Saturday, July 09, 2011
Terhune owner worried about winery, NJ legislature failure
DATE POSTED: Thursday, July 7, 2011 5:07 PM EDT
By Marisa Iati, Staff Writer
The failure of the New Jersey Legislature to pass a bill that would protect wineries’ ability to sell directly to retailers, restaurants and individuals could jeopardize Terhune Orchards’ Vineyard and Winery.
The bill is S2782 in the Senate and A3897 in the Assembly. The Senate passed the bill on July 1 but the Assembly did not.
Gary Mount, co-owner of Terhune Orchards, said the bill is a response to a lawsuit filed by California wine interests. The suit claims it is unfair that New Jersey law does not allow other states’ wineries to ship their products into New Jersey.
”The interstate commerce clause is a very powerful and far-reaching part of federal law and states are not allowed to do anything that inhibits interstate commerce,” said Mr. Mount. “The gist of the lawsuit is that New Jersey’s law was (giving an) unfair advantage (to) New Jersey wineries as compared to other states.”
”The legislation that was sponsored by (state) Sen. (Stephen M.) Sweeney leveled the playing field, made out-of-state wineries more equal with in-state wineries,” he said. “He sponsored a bill and indeed the Senate passed this bill, which would answer the requirements of the federal court case.”
Mr. Mount said because the bill did not pass in the Assembly, New Jersey has not adequately addressed the concerns raised by the lawsuit. He does not know what will happen next because the state Legislature has gone on summer recess.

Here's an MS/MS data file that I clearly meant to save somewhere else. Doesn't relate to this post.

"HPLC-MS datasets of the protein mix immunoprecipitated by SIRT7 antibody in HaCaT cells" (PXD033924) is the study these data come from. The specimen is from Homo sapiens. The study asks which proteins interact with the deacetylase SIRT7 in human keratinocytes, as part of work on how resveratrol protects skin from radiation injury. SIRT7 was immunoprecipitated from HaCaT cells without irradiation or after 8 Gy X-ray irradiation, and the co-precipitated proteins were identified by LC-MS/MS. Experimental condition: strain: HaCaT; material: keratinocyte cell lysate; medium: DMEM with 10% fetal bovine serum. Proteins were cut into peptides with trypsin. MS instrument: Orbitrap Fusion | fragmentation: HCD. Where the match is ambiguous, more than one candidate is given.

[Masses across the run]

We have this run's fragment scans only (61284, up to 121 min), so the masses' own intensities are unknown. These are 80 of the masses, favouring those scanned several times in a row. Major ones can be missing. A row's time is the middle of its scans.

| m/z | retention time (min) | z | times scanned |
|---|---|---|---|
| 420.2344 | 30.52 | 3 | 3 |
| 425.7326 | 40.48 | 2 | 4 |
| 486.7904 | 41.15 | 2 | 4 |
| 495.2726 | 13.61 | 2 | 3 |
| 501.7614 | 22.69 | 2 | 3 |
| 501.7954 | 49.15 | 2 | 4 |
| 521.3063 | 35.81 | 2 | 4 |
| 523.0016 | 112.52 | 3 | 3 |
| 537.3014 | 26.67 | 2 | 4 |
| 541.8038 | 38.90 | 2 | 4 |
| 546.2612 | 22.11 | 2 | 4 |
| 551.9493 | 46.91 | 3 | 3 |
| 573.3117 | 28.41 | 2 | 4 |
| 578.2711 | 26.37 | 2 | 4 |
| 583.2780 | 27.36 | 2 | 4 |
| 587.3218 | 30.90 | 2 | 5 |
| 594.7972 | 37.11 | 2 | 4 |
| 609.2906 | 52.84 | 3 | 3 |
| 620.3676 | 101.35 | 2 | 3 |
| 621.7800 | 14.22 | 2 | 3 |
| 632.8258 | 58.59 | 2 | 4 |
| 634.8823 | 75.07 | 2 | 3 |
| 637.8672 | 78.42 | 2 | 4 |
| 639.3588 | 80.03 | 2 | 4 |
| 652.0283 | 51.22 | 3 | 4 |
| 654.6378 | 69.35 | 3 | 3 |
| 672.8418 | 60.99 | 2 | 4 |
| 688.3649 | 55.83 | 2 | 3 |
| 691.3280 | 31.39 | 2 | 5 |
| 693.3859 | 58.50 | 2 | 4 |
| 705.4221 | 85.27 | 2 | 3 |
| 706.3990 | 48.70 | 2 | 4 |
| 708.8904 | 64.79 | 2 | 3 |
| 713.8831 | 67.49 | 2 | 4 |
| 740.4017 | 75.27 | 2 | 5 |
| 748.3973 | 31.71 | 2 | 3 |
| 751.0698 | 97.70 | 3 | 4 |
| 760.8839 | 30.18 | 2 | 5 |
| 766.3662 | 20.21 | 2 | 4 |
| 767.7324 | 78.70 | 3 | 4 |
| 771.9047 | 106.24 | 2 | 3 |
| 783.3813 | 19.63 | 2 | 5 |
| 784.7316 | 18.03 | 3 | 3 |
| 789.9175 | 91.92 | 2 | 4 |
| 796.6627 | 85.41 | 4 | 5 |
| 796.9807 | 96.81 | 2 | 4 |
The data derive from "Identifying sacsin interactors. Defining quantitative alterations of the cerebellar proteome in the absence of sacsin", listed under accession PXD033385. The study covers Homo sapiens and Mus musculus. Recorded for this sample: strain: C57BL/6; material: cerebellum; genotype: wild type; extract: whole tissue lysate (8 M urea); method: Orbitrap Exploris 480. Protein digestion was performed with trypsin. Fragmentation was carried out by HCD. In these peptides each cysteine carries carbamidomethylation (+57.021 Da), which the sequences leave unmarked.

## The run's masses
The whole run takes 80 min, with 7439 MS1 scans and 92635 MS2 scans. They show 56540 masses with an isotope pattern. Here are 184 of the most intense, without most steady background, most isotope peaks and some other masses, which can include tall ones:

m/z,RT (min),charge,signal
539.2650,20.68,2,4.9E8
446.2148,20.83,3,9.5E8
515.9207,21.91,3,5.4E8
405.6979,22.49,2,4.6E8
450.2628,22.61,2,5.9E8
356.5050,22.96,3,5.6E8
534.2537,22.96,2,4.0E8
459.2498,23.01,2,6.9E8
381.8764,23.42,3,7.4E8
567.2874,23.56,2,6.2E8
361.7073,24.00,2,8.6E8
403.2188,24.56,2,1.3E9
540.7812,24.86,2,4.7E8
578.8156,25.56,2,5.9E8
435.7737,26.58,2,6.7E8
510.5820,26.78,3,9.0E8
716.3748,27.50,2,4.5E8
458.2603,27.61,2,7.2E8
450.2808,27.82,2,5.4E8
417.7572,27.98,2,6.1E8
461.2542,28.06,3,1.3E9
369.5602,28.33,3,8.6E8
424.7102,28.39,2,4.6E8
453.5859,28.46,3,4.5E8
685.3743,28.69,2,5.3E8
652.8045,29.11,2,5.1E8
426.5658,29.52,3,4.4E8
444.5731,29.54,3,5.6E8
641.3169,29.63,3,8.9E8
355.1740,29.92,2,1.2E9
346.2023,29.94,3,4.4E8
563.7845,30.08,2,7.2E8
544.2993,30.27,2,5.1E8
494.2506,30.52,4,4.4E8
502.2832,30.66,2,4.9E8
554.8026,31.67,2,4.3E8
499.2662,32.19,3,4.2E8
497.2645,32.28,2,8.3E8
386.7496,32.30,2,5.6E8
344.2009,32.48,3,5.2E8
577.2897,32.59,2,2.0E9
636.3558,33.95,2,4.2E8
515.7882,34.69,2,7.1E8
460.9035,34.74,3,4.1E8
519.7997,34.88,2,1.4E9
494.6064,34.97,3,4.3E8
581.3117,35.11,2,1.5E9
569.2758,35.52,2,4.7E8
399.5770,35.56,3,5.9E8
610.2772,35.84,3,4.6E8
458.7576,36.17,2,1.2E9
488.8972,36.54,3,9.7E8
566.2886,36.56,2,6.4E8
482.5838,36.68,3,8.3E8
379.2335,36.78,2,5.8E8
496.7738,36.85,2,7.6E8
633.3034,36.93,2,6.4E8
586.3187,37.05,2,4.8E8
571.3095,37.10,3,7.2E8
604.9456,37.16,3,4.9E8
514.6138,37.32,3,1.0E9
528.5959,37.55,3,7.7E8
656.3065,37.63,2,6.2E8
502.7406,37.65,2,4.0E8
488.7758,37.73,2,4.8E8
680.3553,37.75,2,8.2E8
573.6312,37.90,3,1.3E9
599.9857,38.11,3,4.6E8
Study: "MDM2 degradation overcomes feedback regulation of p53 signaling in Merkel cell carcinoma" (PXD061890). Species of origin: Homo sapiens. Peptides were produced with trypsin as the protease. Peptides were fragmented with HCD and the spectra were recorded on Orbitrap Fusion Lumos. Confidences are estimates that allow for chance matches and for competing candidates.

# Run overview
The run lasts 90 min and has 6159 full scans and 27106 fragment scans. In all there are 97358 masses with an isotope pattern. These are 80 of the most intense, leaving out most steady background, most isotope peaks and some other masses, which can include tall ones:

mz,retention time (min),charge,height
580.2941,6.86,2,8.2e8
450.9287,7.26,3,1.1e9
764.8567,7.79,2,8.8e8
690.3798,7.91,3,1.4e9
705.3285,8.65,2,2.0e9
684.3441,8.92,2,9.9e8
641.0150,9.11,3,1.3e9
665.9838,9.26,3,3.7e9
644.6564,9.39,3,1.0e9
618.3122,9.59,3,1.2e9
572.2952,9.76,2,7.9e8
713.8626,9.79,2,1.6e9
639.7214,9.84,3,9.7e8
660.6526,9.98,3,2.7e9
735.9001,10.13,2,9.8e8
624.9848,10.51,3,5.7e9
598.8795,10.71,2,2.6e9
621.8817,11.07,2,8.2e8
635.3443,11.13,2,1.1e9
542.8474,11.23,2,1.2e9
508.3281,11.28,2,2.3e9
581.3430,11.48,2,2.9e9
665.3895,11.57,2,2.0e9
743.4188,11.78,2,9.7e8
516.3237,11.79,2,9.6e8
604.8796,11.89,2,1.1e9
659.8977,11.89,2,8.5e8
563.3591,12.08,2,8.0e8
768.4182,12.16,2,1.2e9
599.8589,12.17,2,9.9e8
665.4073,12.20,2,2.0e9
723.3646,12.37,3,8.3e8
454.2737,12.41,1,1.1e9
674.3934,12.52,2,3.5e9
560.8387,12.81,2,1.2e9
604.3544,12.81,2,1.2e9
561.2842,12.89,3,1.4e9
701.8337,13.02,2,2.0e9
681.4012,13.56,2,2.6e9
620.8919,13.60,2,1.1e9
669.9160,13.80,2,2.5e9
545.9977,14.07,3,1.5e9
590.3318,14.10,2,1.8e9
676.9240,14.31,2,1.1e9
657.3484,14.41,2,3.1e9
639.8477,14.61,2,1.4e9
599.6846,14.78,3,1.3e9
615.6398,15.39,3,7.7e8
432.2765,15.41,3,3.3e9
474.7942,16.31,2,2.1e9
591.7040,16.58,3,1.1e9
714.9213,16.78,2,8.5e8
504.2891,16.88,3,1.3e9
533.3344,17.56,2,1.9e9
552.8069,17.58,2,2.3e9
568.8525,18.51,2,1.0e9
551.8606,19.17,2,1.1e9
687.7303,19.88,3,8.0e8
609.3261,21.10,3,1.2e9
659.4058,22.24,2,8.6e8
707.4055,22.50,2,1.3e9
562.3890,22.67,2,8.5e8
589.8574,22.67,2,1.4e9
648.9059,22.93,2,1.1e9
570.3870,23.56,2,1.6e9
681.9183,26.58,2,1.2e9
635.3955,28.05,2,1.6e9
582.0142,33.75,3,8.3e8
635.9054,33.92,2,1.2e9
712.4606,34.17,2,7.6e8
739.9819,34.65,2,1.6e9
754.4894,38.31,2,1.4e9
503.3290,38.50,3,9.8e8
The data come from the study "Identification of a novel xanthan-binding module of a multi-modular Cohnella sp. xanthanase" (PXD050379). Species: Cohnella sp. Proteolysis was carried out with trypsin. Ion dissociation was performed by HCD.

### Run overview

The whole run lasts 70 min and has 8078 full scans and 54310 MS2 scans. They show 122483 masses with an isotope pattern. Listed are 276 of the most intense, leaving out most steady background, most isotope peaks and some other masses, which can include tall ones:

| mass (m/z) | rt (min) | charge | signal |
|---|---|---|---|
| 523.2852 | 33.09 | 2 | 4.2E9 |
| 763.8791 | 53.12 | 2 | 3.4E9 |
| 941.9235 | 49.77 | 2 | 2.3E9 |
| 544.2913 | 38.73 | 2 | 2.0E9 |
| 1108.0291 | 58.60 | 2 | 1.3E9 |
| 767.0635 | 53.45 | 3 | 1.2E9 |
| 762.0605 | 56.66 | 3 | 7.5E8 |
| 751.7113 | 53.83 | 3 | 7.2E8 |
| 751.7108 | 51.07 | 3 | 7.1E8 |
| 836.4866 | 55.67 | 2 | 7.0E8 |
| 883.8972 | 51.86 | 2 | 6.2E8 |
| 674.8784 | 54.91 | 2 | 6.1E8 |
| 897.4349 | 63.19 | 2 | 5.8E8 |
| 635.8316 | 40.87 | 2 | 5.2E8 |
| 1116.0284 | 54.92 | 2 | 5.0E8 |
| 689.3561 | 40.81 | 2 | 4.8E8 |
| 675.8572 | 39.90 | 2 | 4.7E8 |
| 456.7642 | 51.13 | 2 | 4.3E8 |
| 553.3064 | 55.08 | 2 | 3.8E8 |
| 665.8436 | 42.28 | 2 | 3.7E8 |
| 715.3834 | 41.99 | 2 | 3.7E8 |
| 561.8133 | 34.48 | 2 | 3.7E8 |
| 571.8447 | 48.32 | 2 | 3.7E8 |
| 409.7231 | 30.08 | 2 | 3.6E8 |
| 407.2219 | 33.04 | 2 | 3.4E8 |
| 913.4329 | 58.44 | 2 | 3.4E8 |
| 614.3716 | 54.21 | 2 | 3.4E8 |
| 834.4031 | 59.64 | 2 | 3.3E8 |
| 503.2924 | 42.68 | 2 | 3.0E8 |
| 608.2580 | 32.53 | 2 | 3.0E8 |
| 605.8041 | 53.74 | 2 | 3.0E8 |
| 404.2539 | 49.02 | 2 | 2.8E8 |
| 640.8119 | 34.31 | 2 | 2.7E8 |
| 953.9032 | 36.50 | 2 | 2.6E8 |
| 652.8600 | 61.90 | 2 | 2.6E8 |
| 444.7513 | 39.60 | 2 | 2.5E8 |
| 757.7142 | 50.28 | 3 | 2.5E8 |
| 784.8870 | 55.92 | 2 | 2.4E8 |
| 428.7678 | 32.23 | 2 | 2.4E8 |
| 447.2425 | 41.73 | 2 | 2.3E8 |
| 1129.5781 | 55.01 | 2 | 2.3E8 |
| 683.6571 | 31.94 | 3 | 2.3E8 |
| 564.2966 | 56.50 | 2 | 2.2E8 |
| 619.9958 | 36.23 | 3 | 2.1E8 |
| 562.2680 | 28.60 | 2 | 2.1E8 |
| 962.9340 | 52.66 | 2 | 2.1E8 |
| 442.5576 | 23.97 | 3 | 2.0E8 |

”What we’re told is that the judgment will come out from the federal courts over the summer,” he said.
Terhune began investing in its wine business six years ago. Depending on the outcome of the lawsuit, Terhune may have to cease marketing its wine, he said.
”We might not be able to sell direct to liquor stores or restaurants and we may not even be able to sell at the vineyard here,” he said. “To not be able to market the wine that way is going to be disastrous for the wineries. The only option that might still be available to us would be selling through wholesalers, but all of New Jersey farm wineries are so small that dealing with the wholesalers isn’t really an option.”
Mr. Mount said he had planned to sign a contract to build a new winery building at the orchard but no longer plans to do so.
”We won’t invest in that if we might not even be able to sell our wine,” he said.
Mr. Mount said New Jersey farm wineries are formulating a plan to address their concerns, but he does not yet know what that plan will be.
”I have heard that the Assembly is going to meet for a short time in July,” he said. “I think our representatives in the Assembly need to hear that people are in favor of having farm wineries.”
People enjoy visiting farm wineries, he said.
”If they just want to get a bottle of wine they can go to a liquor store, but if they want to go where the wine’s produced, talk to the people who are making the wine, see the place where it’s made, that’s one of the reasons they really like to come to a farm winery,” he said. “It’s a real amenity to a town to have a farm winery.”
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